Two men standing side-by-side.
Prostate cancer is the second most common cancer in men.Image by: Movember
Two men standing side-by-side.
1 February 2022

Know your prostate cancer facts

3 minutes read time

Did you know that prostate cancer is the second most commonly diagnosed cancer in men? It’s something we think a lot about here at Movember HQ – and it’s why we encourage everyone to put some time aside to learn a bit more about it.

This handy guide will answer your who, what and how questions about prostate cancer and – importantly – will point you to reliable information.

What is prostate cancer?

Your prostate is a walnut-sized gland, just below your bladder, that helps your body make semen. Prostate cancer is a disease where the cells in your prostate grow uncontrollably. Although prostate cancer often grows slowly and may not cause serious health problems straight away, like many other cancers it can also grow quickly and spread around the body.

Get more prostate cancer facts at True North, the Movember-funded initiative to give men and their supporters information for tackling prostate cancer.

What causes prostate cancer?

As with testicular cancer, it’s still unclear what specifically causes prostate cancer. In some parts of the world, as many as 1 in 6 men will be diagnosed with prostate cancer during their lifetime, with the majority of diagnoses occurring in older men.

While we don’t know exactly how you get prostate cancer, we do know quite a lot about which men are most at risk. Get to know your prostate cancer risk factors.

What are common prostate cancer symptoms?

Most men with early prostate cancer do not experience symptoms – it’s detected only after a routine health check-up with their doctor. Early symptoms of prostate cancer might include a change in how often you urinate, including difficulty starting your ‘flow’ or an increased need to go at night. Other warnings that may be related to prostate cancer include difficulty getting hard (having an erection), pain while coming (ejaculating), or blood in your urine or semen. While these signs don’t necessarily mean you have the disease, they are definitely reasons to get checked by a doctor.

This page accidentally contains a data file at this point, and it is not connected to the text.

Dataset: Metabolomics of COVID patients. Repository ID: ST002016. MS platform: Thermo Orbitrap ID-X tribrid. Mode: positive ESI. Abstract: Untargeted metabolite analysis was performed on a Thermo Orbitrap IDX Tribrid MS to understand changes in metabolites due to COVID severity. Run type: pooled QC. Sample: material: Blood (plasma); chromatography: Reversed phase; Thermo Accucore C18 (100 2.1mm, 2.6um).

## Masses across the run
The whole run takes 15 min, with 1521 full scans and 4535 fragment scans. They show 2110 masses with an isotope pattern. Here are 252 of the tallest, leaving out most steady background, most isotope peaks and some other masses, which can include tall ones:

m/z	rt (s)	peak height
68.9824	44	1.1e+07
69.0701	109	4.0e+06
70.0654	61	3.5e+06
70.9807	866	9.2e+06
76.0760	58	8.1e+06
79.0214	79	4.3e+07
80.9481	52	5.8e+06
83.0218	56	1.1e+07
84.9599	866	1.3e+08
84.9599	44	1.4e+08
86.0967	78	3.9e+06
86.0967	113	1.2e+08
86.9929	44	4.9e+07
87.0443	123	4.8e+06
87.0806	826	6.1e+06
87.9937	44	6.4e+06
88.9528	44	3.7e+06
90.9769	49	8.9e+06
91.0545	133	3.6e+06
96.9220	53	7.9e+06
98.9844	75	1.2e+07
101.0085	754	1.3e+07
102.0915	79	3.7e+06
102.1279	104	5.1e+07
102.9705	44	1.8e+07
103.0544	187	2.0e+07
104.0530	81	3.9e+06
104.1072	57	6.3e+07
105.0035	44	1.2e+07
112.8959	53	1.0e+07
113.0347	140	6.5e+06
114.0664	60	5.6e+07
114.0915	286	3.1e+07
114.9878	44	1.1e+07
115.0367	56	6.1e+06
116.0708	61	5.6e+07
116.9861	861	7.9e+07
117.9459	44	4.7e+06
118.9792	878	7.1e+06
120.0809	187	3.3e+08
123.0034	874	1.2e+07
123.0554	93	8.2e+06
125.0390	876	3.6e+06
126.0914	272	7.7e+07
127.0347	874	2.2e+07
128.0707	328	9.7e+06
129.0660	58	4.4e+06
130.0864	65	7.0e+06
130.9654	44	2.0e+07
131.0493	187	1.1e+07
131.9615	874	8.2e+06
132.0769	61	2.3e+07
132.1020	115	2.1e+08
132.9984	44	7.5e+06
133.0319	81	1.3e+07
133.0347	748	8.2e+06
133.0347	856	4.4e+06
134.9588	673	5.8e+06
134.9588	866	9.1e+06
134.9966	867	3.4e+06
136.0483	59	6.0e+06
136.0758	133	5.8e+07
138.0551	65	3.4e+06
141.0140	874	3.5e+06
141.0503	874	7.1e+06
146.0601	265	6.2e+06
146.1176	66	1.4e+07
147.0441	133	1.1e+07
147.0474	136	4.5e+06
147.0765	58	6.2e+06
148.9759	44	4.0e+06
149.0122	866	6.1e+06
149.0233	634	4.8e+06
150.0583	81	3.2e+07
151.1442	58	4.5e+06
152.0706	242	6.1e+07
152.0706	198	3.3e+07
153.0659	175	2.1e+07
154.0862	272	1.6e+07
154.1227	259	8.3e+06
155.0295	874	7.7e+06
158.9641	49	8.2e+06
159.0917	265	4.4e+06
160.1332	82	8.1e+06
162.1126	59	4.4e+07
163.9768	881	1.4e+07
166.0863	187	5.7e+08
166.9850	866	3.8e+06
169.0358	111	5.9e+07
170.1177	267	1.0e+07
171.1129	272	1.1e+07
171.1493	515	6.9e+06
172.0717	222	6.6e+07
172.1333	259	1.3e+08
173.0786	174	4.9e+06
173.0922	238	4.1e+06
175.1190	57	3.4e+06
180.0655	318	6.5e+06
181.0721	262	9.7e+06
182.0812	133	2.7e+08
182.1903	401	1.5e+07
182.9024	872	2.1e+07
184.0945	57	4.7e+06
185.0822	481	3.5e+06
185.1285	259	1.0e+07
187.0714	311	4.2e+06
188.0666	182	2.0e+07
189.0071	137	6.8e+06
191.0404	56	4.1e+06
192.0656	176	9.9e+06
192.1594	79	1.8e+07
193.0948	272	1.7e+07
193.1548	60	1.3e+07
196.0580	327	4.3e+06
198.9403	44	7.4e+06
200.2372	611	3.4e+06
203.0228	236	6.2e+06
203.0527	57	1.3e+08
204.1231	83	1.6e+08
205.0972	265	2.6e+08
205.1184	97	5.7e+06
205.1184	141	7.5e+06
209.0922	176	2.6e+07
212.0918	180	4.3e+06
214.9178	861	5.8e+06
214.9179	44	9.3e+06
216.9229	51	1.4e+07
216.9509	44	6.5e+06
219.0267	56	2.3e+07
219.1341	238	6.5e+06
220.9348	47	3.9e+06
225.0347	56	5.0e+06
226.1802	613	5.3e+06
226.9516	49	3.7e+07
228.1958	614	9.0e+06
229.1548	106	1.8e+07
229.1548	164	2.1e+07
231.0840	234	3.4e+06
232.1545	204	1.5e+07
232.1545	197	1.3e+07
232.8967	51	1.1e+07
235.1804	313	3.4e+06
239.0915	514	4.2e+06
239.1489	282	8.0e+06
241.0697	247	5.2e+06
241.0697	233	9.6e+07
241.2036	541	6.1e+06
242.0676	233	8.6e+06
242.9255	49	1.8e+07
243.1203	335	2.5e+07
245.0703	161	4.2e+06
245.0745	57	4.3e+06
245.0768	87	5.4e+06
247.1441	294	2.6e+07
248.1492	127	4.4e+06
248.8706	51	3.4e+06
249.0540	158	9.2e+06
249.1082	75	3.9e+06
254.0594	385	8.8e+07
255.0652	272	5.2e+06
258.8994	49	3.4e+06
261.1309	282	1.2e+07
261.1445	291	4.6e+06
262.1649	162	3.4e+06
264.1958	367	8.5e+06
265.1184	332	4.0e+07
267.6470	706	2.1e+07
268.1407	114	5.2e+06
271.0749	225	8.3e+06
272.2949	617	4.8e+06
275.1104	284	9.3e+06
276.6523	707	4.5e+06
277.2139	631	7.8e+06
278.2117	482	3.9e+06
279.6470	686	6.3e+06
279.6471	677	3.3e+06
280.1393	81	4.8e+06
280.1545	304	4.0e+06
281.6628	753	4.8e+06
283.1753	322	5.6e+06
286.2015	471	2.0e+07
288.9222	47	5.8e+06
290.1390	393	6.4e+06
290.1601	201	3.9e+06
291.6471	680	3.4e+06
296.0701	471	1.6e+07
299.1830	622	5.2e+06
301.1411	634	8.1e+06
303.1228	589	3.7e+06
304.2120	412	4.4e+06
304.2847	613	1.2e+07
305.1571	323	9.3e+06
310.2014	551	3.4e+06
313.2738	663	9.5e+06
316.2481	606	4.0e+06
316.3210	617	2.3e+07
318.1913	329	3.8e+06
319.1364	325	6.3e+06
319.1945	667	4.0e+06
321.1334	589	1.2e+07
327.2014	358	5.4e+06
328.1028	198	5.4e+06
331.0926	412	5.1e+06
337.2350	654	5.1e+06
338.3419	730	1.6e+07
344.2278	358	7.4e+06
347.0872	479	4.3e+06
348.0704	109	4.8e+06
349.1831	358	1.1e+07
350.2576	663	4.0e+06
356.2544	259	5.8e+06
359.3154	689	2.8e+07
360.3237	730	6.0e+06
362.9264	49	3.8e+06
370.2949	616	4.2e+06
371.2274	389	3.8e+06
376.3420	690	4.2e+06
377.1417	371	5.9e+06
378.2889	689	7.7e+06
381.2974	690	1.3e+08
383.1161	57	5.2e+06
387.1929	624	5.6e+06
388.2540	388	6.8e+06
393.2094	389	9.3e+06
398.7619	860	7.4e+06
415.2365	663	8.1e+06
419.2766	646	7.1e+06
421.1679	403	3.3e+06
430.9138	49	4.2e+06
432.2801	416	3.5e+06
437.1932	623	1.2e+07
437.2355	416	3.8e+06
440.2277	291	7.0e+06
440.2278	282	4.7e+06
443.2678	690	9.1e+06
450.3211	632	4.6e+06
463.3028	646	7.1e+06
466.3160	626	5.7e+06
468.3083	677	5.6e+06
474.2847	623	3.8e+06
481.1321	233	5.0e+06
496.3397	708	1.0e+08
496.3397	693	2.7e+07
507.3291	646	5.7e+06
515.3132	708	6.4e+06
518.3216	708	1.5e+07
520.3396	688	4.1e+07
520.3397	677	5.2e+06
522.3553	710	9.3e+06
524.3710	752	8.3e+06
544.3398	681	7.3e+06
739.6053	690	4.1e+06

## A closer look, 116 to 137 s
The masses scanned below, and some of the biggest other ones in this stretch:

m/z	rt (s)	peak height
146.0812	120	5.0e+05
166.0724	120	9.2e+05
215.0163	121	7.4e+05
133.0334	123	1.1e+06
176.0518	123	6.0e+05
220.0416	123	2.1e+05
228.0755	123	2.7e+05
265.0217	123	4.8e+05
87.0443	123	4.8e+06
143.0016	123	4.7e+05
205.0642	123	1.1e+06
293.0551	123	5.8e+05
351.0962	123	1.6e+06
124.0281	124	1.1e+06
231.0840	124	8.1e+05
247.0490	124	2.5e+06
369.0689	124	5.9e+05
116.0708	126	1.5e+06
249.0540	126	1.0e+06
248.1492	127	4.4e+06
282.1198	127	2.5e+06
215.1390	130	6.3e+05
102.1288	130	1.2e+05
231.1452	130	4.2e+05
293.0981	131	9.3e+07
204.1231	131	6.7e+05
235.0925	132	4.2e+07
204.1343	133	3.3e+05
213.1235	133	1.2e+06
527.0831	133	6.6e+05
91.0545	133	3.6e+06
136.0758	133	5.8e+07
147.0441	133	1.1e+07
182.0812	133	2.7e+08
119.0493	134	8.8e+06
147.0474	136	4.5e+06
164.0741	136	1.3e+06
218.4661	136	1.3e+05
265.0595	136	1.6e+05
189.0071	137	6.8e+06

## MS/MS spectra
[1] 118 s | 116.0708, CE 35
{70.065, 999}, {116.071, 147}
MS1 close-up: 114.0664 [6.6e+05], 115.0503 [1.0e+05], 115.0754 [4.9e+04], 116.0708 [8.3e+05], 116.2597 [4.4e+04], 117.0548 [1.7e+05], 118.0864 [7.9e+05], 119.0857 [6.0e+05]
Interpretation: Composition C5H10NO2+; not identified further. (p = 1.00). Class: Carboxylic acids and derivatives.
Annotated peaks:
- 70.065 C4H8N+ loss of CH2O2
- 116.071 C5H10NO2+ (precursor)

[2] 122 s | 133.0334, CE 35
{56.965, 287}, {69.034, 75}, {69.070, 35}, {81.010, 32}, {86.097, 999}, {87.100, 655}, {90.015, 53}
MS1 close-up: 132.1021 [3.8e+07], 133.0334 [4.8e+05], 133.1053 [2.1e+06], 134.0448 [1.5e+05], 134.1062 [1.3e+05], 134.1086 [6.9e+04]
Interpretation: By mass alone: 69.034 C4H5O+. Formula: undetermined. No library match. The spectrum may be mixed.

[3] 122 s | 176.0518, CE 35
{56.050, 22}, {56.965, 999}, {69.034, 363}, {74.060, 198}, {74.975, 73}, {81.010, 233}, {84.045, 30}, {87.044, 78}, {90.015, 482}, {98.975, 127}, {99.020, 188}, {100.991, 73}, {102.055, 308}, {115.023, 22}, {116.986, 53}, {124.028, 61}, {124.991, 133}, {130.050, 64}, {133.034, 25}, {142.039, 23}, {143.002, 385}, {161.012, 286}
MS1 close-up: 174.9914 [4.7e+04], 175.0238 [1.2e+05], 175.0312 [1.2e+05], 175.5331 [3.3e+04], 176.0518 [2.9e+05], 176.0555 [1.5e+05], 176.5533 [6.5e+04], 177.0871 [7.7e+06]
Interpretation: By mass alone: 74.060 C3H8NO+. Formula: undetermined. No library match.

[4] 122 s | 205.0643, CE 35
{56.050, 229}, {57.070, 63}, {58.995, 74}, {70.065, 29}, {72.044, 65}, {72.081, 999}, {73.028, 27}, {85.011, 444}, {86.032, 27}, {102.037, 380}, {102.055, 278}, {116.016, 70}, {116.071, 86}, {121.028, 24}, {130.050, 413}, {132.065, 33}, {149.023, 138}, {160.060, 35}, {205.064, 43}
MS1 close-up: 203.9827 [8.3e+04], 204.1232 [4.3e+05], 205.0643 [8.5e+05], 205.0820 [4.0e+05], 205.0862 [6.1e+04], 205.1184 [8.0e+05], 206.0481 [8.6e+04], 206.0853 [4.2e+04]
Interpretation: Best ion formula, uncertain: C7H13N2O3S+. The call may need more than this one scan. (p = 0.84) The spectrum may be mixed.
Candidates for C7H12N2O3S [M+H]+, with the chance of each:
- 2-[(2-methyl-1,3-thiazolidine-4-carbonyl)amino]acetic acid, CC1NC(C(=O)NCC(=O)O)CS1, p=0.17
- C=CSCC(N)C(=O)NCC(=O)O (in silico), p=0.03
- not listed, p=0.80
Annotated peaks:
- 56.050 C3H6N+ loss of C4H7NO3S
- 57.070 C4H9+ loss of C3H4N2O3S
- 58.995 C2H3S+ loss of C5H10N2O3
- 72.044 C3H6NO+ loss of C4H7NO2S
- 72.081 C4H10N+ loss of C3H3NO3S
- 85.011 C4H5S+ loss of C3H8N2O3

Early detection of prostate cancer makes a huge difference. Get yourself checked if you’re over 50. And make that 45 if you’re Black, or have a brother or father who was diagnosed with prostate cancer.

How is prostate cancer detected?

A PSA test is the most common method for detecting prostate cancer. PSA stands for “prostate specific antigen”. It’s found in both healthy and cancerous blood cells, so it’s normal to have some in your blood. The test itself is a simple blood test that looks at the level of PSA in your sample. An increased PSA level might mean problems with the prostate, including prostate cancer. When we talk about screening, it usually refers to this form of testing.

Remember that elevated or raised PSA levels can mean problems other than prostate cancer, so your doctor will often recommend a second test. If this also returns similar PSA levels, your doctor will advise what to do next. This may involve a biopsy (where a tiny piece of tissue is taken for examination) or a MRI (magnetic resonance imaging) scan to decide if a biopsy is required.

Get more information about what a raised PSA level means and understand your next steps.

What are common prostate cancer treatments?

Surgery, radiation therapy, hormone therapy and chemotherapy are among the most widely used treatment options. Active surveillance – ongoing blood tests and other forms of monitoring – may be recommended for men with slower or less advanced prostate cancer; while watchful waiting is a less intense form of surveillance recommended for older men, or men with other health issues. Cryotherapy, High-Intensity Focused Ultrasound (HIFU) treatment and immunotherapy are less commonly used treatments available in some countries. How well they work in prostate cancer, and their side effects, are still being understood.

Note that there is no single ‘best’ treatment for prostate cancer. The best treatment for you is the one that you and your doctor decide on together – based on your age, general health, life circumstances, and so on. What will work best for each person is different and the treatment decision should be a joint one.

Find out more about prostate cancer treatment options.